Strengths and Limitations
The main strengths of the study are its large scope and the methods of analysis. The authors provided a detailed description of all the stages in analysis and made appropriate efforts to ensure that the results are reliable and presented in a clear and coherent manner. The tables that illustrate the racial and ethnic differences in the health factors and behavior are useful in reviewing the results of the study.
The procedures chosen by the authors were appropriate to the study design and worked to eliminate the bias where possible. It is also important that the authors addressed a variety of different neighborhood characteristics, as well as individual variables, including education and income level, as these differences proved to be statistically significant in predicting better cardiovascular health outcomes.
The primary limitation of the study, however, is that it uses secondary data collected in 2000-2002. Although it allows for a higher magnitude of the research and it is unlikely that the correlations between individual factors and health outcomes have changed over the past years, using recent data would help to avoid bias and ensure that the results are reliable and relevant to the current population. Another important limitation of the study is that the authors do not discuss the demographic characteristics that could affect the applicability of the research to the current settings. For instance, the authors could have addressed the neighborhood changes that occurred in the sample neighborhoods since 2002, thus suggesting how these changes would affect the results of the research.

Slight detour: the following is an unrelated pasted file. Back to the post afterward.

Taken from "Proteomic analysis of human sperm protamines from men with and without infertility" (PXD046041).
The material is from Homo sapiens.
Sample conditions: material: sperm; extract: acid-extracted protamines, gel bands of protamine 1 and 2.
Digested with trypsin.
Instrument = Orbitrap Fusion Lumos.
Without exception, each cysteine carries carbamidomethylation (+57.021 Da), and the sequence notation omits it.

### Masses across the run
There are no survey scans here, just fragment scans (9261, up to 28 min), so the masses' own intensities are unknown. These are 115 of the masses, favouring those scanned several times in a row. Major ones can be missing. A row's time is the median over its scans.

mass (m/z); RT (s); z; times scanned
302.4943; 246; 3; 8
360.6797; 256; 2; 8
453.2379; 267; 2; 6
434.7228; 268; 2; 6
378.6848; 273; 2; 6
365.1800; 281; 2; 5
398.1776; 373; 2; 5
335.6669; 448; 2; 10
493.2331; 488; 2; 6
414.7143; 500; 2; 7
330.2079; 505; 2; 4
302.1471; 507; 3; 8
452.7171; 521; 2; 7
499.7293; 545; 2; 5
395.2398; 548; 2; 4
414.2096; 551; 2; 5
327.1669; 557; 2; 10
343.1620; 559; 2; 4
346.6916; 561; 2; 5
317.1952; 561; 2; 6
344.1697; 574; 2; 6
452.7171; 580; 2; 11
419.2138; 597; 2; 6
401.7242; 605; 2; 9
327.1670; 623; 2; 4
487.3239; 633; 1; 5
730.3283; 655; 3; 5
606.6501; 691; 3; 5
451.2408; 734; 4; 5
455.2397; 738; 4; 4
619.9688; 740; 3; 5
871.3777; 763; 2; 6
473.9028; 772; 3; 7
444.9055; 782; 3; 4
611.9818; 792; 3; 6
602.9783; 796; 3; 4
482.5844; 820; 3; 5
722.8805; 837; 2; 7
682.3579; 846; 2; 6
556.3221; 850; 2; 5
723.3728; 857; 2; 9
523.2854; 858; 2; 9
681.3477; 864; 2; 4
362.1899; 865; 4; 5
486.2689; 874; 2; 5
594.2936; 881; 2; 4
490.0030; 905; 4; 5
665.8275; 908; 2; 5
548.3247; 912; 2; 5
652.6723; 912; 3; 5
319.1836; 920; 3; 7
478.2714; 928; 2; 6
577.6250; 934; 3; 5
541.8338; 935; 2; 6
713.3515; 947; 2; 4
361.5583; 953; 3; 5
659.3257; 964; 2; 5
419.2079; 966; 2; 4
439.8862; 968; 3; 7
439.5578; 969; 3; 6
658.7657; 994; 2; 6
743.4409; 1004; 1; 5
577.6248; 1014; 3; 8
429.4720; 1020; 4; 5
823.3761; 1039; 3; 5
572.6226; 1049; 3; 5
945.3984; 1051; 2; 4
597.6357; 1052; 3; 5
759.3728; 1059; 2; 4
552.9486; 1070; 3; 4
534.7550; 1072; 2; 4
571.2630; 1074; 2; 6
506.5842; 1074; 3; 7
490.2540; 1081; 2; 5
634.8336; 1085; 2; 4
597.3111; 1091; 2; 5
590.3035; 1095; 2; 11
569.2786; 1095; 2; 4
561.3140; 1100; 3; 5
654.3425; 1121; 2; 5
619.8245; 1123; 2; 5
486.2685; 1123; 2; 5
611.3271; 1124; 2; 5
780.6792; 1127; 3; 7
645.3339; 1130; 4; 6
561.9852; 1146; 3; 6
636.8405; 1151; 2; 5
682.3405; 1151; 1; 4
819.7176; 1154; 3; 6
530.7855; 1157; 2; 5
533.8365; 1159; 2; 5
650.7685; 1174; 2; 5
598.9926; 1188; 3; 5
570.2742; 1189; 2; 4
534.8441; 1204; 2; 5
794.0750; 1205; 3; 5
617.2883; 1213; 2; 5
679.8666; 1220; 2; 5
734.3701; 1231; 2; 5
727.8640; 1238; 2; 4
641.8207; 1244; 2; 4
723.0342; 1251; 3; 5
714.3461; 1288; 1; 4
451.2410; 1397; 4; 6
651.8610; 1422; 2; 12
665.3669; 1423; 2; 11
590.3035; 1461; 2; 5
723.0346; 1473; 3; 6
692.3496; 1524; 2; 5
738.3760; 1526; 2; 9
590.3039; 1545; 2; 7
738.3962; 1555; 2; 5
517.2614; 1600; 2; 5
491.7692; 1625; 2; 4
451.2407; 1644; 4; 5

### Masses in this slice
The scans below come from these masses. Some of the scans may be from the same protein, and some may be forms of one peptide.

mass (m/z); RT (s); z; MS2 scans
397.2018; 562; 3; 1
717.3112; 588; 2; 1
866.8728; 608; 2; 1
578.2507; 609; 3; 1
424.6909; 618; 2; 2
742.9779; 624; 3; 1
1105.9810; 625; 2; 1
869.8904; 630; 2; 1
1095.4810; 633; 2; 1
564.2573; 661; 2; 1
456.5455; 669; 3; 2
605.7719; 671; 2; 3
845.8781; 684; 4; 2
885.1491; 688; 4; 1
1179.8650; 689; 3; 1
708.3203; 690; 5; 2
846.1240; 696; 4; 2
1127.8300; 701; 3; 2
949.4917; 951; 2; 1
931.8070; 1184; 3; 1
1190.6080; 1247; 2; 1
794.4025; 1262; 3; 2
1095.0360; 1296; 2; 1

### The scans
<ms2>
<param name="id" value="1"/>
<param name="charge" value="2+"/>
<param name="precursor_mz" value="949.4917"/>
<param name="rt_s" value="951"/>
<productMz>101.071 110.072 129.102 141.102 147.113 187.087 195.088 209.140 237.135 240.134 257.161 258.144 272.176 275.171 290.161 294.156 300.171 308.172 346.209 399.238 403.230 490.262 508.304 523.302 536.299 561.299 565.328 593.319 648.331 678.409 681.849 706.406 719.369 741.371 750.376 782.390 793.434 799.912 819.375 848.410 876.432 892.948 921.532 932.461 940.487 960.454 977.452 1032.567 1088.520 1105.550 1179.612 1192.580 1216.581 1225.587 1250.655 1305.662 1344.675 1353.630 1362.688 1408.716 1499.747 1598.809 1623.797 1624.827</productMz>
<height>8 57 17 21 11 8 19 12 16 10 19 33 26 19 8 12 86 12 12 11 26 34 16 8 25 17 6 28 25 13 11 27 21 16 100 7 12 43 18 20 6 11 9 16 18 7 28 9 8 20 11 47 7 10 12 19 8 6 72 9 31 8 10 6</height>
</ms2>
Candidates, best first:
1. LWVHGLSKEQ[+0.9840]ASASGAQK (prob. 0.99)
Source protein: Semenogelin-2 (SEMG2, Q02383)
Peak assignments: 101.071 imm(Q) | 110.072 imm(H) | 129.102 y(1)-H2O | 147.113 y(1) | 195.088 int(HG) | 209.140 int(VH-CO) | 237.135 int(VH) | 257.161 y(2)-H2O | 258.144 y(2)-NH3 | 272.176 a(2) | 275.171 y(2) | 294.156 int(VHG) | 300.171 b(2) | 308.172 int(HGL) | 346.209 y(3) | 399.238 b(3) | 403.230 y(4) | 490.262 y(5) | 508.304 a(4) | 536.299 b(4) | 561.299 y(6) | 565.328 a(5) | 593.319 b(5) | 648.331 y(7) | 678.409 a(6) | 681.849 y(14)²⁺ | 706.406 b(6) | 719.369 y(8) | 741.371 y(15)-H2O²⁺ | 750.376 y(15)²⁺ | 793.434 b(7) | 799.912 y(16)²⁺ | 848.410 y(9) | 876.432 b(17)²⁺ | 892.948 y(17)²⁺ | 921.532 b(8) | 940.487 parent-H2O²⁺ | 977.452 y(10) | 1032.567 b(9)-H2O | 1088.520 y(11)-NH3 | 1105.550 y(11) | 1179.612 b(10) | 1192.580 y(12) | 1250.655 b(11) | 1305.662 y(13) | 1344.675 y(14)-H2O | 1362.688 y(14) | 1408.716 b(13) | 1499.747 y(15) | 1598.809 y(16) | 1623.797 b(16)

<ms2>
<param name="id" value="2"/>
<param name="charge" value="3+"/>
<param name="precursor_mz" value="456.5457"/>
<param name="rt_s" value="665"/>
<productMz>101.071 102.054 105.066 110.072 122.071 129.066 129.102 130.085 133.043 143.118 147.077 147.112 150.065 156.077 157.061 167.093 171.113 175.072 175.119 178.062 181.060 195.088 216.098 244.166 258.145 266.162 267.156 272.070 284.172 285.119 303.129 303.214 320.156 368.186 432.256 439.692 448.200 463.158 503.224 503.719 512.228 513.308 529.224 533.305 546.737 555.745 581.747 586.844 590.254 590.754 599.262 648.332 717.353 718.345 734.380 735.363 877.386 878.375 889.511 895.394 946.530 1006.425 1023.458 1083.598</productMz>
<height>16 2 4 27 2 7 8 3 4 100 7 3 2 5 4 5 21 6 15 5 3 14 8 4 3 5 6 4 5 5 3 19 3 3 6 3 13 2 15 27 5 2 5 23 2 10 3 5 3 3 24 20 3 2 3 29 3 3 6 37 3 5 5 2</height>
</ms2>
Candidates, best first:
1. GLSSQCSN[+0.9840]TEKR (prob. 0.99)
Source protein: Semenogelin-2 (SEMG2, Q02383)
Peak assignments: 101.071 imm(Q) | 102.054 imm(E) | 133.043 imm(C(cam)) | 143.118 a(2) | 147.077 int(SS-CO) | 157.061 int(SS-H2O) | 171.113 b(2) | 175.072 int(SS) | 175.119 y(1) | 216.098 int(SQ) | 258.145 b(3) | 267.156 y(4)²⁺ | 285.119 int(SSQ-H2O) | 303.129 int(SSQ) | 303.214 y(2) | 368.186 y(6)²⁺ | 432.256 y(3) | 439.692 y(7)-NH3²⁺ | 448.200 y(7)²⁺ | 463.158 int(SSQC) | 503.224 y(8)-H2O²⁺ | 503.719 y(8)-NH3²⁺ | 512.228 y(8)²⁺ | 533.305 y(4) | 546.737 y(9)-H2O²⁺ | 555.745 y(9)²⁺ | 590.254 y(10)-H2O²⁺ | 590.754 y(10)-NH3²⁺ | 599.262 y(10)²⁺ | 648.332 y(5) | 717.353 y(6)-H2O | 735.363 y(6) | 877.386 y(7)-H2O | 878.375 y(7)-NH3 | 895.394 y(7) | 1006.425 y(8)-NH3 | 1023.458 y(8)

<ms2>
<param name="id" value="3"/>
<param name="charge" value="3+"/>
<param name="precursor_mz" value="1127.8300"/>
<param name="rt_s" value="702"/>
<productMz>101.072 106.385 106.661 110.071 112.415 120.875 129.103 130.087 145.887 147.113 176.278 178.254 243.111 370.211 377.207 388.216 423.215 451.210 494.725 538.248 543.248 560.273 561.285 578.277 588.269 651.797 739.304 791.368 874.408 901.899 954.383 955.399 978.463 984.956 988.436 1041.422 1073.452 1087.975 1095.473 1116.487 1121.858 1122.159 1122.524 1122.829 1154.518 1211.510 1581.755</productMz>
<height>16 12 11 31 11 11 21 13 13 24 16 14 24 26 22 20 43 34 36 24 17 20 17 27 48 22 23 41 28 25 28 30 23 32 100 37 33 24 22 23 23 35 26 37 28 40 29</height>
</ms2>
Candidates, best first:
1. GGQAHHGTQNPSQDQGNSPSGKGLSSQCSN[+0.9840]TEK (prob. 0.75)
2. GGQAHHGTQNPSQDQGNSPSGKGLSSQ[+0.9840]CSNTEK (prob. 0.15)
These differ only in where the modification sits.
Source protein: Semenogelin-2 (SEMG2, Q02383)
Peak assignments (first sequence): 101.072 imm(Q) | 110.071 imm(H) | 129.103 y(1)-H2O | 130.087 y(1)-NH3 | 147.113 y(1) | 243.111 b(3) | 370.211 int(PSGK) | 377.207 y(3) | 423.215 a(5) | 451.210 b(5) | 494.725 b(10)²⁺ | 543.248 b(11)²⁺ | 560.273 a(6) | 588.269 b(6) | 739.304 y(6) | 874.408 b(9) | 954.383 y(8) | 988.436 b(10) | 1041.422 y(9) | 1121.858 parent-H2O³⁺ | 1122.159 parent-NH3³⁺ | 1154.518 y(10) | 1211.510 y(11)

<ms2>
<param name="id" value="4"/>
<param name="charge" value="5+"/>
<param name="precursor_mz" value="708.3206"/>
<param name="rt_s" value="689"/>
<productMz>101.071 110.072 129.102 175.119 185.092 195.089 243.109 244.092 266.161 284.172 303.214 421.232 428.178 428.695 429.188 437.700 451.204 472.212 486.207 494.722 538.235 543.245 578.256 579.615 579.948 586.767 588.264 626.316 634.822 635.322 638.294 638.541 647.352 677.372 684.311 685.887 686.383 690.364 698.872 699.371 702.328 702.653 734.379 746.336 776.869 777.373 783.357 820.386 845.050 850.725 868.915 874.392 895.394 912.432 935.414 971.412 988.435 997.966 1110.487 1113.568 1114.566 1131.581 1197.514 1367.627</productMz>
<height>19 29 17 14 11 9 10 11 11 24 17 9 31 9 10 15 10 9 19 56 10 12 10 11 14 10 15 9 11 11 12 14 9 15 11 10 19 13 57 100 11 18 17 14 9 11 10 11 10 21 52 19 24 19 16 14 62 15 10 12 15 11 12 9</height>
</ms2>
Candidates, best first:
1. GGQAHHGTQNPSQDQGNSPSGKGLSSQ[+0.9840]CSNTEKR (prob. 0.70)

Overall, the study adds to the existing research on the differences in cardiovascular health between different backgrounds. The study is relevant to the epidemiology of cardiovascular diseases as it suggests that certain population characteristics, such as the level of income and education, as well as racial and ethnic differences, predict the state of people’s cardiovascular health. However, the findings of the study are mostly in line with the current knowledge of cardiovascular health predictors, as outlined by the AHA .
One of the possible ways to improve the applicability of the study to the current healthcare settings is by conducting primary research with similar aims and variables studied. This would ensure that the findings and conclusions discussed by the authors still apply to the various U.S. populations and can be used in health policies to promote the AHA cardiovascular health goals.
Mozaffarian D, Benjamin EJ, Go AS, Arnett DK, Blaha, MJ, Cushman M, Das SR, de Ferranti S, Després JP, Fullerton HJ, Howard VJ. Heart disease and stroke statistics—2016 update. Circulation. 133(4):38-360.
Mujahid MS, Mooreb LV, Petitoc LC, Kershawd KN, Watsone K, Diez Rouxf AV. Neighborhoods and racial/ethnic differences in ideal cardiovascular health (the Multi-Ethnic Study of Atherosclerosis). Health & Place. 44(1):61-69.